The concerns have been compounded by actions and positions Trump has taken as president that are seen as favorable to the Kremlin. He has dismissed Russia’s election interference as a “hoax,” suggested that Russia was entitled to annex Crimea, repeatedly attacked NATO allies, resisted efforts to impose sanctions on Moscow, and begun to pull U.S. forces out of Syria — a move that critics see as effectively ceding ground to Russia.

At the same time, Trump’s decision to fire Comey and other attempts to contain the ongoing Russia investigation led the bureau in May 2017 to launch a counterintelligence investigation into whether he was seeking to help Russia and if so, why, a step first reported by the New York Times.

It is not clear whether Trump has taken notes from interpreters on other occasions, but several officials said they were never able to get a reliable readout of the president’s two-hour meeting in Helsinki. Unlike in Hamburg, Trump allowed no Cabinet officials or any aides to be in the room for that conversation.

Trump also had other private conversations with Putin at meetings of global leaders outside the presence of aides. He spoke at length with Putin at a banquet at the same 2017 global conference in Hamburg, where only Putin’s interpreter was present. Trump also had a brief conversation with Putin at a Group of 20 summit in Buenos Aires last month.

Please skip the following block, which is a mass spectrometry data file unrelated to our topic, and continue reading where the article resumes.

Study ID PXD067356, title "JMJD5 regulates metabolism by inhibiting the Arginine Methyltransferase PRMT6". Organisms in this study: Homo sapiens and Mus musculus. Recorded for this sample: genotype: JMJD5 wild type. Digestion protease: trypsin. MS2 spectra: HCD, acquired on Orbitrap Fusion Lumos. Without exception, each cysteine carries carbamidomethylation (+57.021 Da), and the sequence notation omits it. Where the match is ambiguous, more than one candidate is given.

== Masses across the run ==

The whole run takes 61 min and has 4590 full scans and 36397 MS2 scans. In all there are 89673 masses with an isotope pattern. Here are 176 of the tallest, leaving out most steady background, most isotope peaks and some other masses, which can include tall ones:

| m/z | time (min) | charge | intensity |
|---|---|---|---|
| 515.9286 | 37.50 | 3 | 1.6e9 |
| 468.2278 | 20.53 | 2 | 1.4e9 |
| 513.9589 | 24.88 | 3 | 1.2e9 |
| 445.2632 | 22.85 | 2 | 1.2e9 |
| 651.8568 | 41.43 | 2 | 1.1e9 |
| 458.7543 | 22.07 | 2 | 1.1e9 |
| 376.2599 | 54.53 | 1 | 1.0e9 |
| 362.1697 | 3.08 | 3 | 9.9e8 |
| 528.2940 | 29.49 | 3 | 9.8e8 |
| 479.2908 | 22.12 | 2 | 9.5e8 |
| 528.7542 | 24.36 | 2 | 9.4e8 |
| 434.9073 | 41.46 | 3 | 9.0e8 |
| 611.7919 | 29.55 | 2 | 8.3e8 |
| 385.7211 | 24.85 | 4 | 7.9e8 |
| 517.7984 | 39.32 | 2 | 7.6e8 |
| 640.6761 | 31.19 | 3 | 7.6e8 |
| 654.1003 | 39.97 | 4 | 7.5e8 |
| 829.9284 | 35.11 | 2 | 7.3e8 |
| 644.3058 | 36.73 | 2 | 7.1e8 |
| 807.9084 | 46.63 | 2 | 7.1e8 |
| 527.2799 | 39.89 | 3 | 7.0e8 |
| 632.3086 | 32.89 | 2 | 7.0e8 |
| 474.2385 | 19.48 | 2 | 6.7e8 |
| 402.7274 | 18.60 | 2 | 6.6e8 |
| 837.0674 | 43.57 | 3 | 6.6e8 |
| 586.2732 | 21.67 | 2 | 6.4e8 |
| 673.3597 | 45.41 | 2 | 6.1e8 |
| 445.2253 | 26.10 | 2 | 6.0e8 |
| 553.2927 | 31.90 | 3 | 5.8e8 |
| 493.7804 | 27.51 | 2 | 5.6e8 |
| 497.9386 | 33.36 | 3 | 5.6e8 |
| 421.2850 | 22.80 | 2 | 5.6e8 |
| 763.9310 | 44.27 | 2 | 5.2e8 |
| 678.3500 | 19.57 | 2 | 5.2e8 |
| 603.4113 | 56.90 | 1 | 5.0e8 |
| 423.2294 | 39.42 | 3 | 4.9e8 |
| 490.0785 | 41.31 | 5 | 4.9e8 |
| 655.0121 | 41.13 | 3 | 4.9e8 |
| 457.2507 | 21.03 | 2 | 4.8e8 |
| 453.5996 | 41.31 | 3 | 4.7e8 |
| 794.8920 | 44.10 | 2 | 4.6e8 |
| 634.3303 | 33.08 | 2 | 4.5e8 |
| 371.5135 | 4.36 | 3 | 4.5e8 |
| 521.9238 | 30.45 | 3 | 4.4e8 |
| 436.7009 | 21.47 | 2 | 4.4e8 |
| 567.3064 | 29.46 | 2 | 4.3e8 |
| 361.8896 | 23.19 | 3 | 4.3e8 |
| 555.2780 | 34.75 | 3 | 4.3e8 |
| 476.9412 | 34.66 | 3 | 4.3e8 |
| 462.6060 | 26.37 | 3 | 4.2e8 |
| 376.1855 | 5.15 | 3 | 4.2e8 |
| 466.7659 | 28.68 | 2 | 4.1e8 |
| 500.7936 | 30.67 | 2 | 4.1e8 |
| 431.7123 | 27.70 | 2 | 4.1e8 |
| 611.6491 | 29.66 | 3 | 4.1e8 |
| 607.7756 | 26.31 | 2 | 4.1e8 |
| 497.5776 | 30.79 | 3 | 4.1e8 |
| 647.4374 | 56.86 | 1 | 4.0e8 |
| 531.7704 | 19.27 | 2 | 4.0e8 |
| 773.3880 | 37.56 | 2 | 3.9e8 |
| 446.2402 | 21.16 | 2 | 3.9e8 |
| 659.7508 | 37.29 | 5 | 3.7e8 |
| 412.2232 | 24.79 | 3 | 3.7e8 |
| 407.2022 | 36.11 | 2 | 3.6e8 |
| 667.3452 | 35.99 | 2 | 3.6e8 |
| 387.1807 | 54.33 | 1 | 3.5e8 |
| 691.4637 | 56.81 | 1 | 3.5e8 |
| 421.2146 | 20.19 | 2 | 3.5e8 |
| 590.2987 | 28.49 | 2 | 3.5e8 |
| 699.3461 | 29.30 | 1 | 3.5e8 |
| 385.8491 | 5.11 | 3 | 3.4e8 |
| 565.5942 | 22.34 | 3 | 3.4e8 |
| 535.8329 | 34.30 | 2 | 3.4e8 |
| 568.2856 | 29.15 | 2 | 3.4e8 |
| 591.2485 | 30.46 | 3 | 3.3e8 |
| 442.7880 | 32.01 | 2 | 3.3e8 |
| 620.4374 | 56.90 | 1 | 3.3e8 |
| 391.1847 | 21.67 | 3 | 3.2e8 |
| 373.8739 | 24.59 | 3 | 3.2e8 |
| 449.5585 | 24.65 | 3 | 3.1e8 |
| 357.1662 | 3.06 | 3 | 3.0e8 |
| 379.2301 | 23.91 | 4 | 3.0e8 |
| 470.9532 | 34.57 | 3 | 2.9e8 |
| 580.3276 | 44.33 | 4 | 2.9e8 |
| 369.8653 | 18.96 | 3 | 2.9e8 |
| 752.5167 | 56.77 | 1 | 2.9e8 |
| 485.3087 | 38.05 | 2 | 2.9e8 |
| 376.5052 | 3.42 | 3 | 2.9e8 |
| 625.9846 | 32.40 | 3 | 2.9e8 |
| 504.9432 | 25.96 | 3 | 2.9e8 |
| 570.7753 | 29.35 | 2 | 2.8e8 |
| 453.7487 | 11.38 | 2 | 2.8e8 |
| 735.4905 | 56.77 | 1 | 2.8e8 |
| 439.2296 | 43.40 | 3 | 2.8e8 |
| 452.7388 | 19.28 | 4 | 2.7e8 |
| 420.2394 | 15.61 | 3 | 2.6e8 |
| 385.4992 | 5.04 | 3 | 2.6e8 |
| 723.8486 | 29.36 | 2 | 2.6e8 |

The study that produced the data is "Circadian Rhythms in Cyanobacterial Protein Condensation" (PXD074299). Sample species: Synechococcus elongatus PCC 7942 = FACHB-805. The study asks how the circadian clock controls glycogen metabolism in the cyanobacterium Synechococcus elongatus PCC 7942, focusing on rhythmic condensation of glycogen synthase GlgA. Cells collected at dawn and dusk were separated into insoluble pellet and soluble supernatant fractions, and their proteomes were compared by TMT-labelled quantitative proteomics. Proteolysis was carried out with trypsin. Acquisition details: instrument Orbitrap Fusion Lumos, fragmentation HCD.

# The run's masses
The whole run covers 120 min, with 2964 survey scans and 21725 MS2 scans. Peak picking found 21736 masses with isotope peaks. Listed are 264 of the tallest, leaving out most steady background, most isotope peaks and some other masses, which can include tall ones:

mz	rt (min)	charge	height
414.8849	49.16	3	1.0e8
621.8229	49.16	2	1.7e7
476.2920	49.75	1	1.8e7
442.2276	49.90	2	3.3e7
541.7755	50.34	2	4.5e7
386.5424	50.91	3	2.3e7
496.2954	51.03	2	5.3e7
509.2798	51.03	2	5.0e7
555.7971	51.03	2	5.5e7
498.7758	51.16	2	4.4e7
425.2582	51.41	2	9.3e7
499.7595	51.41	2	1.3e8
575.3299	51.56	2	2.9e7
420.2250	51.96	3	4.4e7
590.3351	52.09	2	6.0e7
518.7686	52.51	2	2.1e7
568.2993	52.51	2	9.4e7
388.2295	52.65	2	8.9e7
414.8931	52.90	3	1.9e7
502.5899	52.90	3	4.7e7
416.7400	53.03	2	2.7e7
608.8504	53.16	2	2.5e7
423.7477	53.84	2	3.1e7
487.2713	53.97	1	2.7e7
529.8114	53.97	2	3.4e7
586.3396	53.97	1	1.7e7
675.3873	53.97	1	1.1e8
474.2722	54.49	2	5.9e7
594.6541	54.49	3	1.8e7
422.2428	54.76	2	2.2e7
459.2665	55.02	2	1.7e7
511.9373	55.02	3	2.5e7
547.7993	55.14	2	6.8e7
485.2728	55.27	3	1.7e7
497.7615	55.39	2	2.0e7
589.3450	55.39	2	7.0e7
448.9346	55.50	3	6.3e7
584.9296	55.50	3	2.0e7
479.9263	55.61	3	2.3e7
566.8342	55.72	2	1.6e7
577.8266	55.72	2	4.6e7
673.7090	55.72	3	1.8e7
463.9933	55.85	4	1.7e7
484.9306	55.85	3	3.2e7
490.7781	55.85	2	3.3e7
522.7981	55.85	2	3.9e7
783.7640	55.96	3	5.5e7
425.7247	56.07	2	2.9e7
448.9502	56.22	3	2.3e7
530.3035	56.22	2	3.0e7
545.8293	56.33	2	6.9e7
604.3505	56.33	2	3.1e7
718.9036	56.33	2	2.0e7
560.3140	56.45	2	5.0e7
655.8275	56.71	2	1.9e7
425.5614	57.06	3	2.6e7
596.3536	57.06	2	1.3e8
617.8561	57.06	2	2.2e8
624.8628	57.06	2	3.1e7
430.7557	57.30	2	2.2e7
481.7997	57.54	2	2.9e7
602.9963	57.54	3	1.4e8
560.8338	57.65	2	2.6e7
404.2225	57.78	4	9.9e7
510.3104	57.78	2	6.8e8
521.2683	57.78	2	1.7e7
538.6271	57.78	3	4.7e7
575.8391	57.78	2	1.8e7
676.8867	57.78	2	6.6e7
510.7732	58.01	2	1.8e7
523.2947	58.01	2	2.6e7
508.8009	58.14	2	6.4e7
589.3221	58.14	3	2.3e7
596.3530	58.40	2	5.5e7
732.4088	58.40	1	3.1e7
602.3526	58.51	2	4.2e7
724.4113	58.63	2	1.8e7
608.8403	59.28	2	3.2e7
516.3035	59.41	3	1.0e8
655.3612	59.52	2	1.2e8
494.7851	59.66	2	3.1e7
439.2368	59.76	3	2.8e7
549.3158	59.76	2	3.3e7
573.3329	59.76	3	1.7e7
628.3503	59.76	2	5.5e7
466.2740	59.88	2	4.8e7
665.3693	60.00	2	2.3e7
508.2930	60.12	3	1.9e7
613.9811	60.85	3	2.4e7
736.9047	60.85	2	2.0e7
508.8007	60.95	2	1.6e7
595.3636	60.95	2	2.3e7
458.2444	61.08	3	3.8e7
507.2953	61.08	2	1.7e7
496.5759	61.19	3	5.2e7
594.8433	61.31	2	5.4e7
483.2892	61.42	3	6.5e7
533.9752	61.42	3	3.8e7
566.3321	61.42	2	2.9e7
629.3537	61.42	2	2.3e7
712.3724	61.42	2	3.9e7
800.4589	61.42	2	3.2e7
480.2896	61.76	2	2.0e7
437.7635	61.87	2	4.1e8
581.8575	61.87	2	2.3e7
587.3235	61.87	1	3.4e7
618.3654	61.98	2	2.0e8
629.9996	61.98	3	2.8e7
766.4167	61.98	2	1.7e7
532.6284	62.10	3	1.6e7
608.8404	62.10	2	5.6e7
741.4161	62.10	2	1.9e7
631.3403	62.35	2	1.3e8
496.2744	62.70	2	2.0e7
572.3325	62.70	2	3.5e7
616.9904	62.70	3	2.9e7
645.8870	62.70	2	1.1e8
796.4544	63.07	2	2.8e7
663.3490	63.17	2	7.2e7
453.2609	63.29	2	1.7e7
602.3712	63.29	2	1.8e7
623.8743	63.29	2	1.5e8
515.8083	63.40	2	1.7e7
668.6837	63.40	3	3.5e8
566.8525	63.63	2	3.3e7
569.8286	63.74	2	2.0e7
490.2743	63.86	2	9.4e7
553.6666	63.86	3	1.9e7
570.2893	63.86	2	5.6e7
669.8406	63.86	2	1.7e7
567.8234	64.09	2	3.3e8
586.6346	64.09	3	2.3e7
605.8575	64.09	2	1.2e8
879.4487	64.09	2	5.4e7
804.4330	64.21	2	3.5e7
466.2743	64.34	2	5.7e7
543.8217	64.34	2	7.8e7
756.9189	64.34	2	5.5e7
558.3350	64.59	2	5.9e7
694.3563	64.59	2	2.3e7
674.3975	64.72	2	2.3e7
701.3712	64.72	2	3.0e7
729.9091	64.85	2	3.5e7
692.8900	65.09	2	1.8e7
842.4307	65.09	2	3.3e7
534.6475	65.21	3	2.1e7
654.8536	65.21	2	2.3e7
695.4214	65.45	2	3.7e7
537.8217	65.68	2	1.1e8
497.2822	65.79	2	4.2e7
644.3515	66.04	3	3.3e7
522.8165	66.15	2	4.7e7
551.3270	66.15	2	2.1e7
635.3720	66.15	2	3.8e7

Trump generally has allowed aides to listen to his phone conversations with Putin, although Russia has often been first to disclose those calls when they occur and release statements characterizing them in broad terms favorable to the Kremlin.

In an email, Tillerson said that he “was present for the entirety of the two presidents’ official bilateral meeting in Hamburg,” but declined to discuss the meeting and did not respond to questions about whether Trump had instructed the interpreter to remain silent or had taken the interpreter’s notes.

In a news conference afterward, Tillerson said that the Trump-Putin meeting lasted more than two hours, covered the war in Syria and other subjects, and that Trump had “pressed President Putin on more than one occasion regarding Russian involvement” in election interference. “President Putin denied such involvement, as I think he has in the past,” Tillerson said.

Tillerson refused to say during the news conference whether Trump had rejected Putin’s claim or indicated that he believed the conclusion of U.S. intelligence agencies that Russia had interfered.

Tillerson’s account is at odds with the only detail that other administration officials were able to get from the interpreter, officials said. Though the interpreter refused to discuss the meeting, officials said, he conceded that Putin had denied any Russian involvement in the U.S. election and that Trump responded by saying, “I believe you.”

Senior Trump administration officials said that White House officials including then-National Security Adviser H.R. McMaster were never able to obtain a comprehensive account of the meeting, even from Tillerson.

“We were frustrated because we didn’t get a readout,” a former senior administration official said. “The State Department and [National Security Council] were never comfortable” with Trump’s interactions with Putin, the official said. “God only knows what they were going to talk about or agree to.”